AP Photo/Carolyn Kaster
Start Your EnginesFor the second consecutive week, the Sprint Cup drivers will settle in for -- they hope -- 400 laps. But this Sunday's test will be nothing like the last, where endurance was the name of the game, trying to stay out of trouble around a 1.5-mile oval in order to finish. At Dover (Del.) International Speedway, the trouble can find you. Four hundred laps around the Monster Mile is one long dogfight, with high speeds on high banks tossing everyone on top of each other. "It's not a track that calls for a lot of finesse," said Dale Earnhardt Inc. part-time driver Mark Martin, who owns four Cup wins plus Nationwide and Craftsman Truck wins at Dover. "You just have to attack it. You go into that place and you let it all hang out. You just drive like an animal." The unique concrete oval has 9-degree straights and 24-degree corners, not quite as steep as Bristol or as fast as a restrictor-plate track, but retaining some characteristics of both. "It's an awesome track to race as far as being able to pass cars. It's a blast to drive around Dover because of the speed and, most importantly, because of the banking," Penske Racing's Ryan Newman said. "The fact that it's concrete doesn't hurt anything either because it makes the track more consistent, which is good for all teams. "At Dover, the entry into the corners is the toughest part. If you don't get a good entry, you're not going to have a good middle or a good exit. It's a give-and-take racetrack, so it is a lot of fun for the drivers." It's a credit to the place that no manufacturers have owned it, as Chevrolets and Fords have each won three of the past six races, and before that Newman's Dodge won three. Call it an equal-opportunity track, but capable of rewarding and revolting. Take last year's races as proof. Martin Truex Jr. won the spring event, his first and only Cup title, leading 216 of 400 laps in a dominating seven-second win. That was a relatively clean event, whereas the September Chase race was a mess. Chase driver Denny Hamlin and Kyle Petty got together on the track and later in the garage, with Petty slapping the Joe Gibbs Racing driver's helmet. Another Chaser, Matt Kenseth, led 192 laps -- including 169 in one stretch midway through the race -- but retired with a blown valve. Then a 10-car wreck with 14 laps to go brought a red flag, with Kurt Busch, Jimmie Johnson and Truex all taking hits in the Chase points (Johnson, of course, recovered just fine and won a second straight Cup). Carl Edwards won the race, but that wasn't without trouble too -- he was docked 25 points by NASCAR for being too low on the right rear of his COT. The Roush Fenway driver, among others, has been in the news lately for rear-housing adjustments that make their cars "crab" down the straights. NASCAR put an end to that this week, mandating 1 degree as the maximum allowance in the toe of the rear end. "We're not going to have a tool that we've used to make these cars handle better, but last year when we raced at Dover, this car was still so new that we hadn't even started messing with the rear-end housing," said Joe Gibbs Racing's Tony Stewart, eighth in points and a two-time Dover winner. "So in all reality, it's the same Dover. The characteristics of the track haven't changed. It's still tough, it's still bumpy and I think at the end of a run, you're still going to be sliding around like you normally are."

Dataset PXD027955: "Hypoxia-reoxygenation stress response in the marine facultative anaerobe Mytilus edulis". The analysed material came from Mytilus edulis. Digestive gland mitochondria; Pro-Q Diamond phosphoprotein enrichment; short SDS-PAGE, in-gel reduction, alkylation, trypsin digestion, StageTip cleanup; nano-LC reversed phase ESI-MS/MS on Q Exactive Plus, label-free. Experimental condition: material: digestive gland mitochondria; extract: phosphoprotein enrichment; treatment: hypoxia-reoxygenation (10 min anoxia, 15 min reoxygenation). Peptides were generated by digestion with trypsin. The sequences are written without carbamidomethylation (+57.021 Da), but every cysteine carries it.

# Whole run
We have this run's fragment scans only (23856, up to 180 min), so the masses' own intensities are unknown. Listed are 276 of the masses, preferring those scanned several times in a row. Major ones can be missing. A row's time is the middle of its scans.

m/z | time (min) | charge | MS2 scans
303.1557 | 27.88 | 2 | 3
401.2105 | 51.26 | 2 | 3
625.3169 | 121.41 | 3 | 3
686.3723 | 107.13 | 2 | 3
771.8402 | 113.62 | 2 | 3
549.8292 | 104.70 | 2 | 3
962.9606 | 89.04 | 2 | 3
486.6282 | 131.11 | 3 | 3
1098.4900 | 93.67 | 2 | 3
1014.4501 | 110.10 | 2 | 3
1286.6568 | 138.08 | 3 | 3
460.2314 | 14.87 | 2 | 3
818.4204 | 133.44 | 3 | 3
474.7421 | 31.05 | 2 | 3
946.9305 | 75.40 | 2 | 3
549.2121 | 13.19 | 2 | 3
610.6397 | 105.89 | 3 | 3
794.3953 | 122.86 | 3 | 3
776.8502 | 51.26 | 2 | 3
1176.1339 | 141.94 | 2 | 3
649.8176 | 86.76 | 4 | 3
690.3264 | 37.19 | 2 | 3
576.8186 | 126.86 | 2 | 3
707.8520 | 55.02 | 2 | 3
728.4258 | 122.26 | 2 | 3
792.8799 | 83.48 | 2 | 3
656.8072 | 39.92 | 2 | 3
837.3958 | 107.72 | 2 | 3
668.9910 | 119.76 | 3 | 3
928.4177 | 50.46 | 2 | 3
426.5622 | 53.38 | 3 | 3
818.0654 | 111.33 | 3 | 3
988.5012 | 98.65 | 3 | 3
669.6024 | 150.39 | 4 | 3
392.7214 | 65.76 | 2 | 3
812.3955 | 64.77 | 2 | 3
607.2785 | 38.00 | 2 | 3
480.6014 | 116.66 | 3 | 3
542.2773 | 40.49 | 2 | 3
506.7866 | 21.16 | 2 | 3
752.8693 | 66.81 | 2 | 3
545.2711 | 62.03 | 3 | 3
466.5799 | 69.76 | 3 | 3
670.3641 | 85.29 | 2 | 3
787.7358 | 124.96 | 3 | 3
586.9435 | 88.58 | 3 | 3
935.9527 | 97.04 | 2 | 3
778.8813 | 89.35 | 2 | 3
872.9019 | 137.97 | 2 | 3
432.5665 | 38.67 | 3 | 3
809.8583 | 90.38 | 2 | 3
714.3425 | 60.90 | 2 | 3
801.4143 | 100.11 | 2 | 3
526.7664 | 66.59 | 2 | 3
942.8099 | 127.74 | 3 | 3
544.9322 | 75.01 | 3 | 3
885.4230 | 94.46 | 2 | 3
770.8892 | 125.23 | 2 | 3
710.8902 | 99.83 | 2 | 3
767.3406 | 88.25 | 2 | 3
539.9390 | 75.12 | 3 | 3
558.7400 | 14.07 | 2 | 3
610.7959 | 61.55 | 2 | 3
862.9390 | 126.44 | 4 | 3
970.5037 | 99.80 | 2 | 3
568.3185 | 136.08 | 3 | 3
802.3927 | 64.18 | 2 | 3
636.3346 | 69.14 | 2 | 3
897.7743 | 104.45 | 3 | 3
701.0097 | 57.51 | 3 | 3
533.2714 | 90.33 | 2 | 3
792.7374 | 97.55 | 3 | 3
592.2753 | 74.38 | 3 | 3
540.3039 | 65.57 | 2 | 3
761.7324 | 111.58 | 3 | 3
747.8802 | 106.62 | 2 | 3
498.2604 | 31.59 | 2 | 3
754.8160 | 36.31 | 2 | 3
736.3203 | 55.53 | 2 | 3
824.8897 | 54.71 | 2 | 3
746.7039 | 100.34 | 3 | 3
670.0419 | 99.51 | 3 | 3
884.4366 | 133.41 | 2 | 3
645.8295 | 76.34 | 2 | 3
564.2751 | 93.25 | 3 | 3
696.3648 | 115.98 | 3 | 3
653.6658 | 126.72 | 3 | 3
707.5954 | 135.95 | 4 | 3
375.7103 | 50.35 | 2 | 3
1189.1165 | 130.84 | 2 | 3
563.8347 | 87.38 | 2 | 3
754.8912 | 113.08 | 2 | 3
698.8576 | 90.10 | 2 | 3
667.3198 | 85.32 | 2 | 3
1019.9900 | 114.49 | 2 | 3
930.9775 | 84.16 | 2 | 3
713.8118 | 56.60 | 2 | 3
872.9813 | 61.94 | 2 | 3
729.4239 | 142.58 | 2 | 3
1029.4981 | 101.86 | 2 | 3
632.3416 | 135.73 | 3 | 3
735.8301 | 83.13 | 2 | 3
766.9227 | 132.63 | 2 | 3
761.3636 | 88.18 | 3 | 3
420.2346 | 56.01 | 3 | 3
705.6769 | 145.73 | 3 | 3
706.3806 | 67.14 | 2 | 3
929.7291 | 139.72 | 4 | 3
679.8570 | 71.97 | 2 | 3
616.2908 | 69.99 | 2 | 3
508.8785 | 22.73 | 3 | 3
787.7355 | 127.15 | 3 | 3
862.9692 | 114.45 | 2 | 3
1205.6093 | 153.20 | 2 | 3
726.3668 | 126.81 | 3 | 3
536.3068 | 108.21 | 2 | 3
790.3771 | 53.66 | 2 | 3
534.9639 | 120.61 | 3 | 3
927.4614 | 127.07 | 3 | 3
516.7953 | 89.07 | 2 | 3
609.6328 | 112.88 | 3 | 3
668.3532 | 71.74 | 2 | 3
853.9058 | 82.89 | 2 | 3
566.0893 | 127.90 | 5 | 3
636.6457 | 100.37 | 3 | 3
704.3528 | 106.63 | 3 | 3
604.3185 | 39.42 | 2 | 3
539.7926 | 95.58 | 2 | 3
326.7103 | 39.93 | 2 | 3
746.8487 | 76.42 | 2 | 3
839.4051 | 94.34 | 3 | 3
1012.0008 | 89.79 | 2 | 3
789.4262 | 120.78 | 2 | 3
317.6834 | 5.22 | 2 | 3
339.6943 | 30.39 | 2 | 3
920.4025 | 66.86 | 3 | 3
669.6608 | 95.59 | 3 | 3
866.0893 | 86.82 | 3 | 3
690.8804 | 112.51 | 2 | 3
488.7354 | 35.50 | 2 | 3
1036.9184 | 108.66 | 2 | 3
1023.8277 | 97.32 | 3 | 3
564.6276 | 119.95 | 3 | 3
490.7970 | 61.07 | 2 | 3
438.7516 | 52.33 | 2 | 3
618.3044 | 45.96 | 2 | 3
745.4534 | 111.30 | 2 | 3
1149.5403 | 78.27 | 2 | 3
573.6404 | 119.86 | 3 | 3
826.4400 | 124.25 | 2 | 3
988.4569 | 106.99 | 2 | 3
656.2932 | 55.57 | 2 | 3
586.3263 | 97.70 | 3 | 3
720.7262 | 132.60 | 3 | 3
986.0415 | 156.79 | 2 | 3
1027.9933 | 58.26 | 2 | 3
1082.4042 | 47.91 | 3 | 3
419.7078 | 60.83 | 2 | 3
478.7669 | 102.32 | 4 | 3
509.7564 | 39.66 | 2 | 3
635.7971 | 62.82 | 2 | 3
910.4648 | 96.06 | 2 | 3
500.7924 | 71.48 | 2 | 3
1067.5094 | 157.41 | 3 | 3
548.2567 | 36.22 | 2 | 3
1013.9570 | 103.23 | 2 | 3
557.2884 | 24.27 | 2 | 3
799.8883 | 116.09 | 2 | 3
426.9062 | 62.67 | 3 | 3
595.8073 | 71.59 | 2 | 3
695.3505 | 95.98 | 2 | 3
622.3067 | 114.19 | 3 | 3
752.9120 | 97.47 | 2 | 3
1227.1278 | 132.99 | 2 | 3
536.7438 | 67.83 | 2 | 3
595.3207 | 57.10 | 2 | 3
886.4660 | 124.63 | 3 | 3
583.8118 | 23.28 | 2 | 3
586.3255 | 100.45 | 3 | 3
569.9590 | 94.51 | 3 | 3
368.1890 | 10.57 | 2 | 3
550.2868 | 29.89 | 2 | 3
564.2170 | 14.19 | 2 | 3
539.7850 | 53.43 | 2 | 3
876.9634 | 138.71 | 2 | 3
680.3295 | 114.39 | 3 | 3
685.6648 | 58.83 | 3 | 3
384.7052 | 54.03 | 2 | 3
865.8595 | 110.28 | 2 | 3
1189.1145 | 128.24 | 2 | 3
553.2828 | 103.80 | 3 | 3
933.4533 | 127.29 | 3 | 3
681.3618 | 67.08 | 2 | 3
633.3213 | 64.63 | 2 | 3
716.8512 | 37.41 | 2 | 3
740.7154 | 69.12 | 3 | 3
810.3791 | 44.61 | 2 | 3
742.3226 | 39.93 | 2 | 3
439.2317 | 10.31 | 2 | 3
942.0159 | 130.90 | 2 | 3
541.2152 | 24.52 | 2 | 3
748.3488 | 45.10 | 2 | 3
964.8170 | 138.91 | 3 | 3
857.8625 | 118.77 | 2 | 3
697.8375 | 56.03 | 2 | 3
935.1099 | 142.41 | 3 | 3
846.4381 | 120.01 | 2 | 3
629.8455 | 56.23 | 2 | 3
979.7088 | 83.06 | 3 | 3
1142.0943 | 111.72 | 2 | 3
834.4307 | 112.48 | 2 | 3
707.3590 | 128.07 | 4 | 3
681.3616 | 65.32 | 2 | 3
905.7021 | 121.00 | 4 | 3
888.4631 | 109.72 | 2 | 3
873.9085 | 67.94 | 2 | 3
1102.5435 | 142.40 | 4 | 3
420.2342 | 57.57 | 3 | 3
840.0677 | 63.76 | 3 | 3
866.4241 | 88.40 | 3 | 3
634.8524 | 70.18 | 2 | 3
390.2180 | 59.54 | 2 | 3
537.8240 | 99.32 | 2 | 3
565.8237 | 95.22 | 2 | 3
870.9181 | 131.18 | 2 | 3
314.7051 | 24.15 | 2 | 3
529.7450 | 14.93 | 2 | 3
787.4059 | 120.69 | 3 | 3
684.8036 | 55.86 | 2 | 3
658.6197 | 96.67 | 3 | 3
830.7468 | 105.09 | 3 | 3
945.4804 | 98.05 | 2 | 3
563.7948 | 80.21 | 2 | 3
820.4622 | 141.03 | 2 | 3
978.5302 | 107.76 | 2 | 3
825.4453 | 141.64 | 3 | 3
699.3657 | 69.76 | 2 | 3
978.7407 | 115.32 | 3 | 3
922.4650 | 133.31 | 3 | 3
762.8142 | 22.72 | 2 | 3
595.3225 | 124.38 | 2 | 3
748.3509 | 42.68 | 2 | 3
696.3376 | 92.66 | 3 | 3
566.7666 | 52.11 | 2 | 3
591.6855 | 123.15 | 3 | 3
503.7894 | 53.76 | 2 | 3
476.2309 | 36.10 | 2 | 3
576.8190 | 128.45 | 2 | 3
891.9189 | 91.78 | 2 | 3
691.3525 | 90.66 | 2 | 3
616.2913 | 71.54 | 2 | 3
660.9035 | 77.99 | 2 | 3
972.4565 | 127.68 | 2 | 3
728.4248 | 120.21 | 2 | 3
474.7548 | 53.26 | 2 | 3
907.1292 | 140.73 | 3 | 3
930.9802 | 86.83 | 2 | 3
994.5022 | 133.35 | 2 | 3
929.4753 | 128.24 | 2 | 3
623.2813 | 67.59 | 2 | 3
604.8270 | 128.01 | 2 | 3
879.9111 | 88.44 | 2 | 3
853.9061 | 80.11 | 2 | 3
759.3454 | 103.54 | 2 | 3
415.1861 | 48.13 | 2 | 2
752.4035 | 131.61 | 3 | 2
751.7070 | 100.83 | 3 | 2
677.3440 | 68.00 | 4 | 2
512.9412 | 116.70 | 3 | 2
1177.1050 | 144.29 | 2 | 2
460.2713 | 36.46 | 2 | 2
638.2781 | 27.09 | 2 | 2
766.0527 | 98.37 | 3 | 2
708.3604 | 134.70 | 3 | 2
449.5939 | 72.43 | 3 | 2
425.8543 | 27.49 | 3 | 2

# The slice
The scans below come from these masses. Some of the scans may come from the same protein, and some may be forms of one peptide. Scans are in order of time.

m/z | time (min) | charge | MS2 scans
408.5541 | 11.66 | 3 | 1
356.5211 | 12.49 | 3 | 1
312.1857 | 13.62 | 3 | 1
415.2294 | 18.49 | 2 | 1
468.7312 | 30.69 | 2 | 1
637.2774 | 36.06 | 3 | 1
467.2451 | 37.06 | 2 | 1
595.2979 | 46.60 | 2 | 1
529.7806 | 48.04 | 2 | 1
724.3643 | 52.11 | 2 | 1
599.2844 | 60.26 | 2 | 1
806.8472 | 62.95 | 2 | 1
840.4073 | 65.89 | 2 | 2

Rocket ManGreg Biffle: Going from last to second is about as rocket-man-like as one can get, and that's what The Biff did from Darlington to Charlotte. Two weeks after a blown engine allowed his mind to wander about his future at Roush Fenway, he was back to manhandling the No. 16. And he was manhandling at times Sunday. "We had run good all night. We probably had a fast enough car to run up there with the 9 [winner Kasey Kahne]," said Biffle, 11th in points. "We ran lap times, but we just never could get track position. Every time, we'd lose track position. I was too loose in traffic, too tight in traffic. Once it got strung out about 20 laps in, I would come on. We needed that long green run at the end because my car was just mowing guys down." John Schwarb is a motorsports contributor to ESPN.com. He can be reached at firstname.lastname@example.org.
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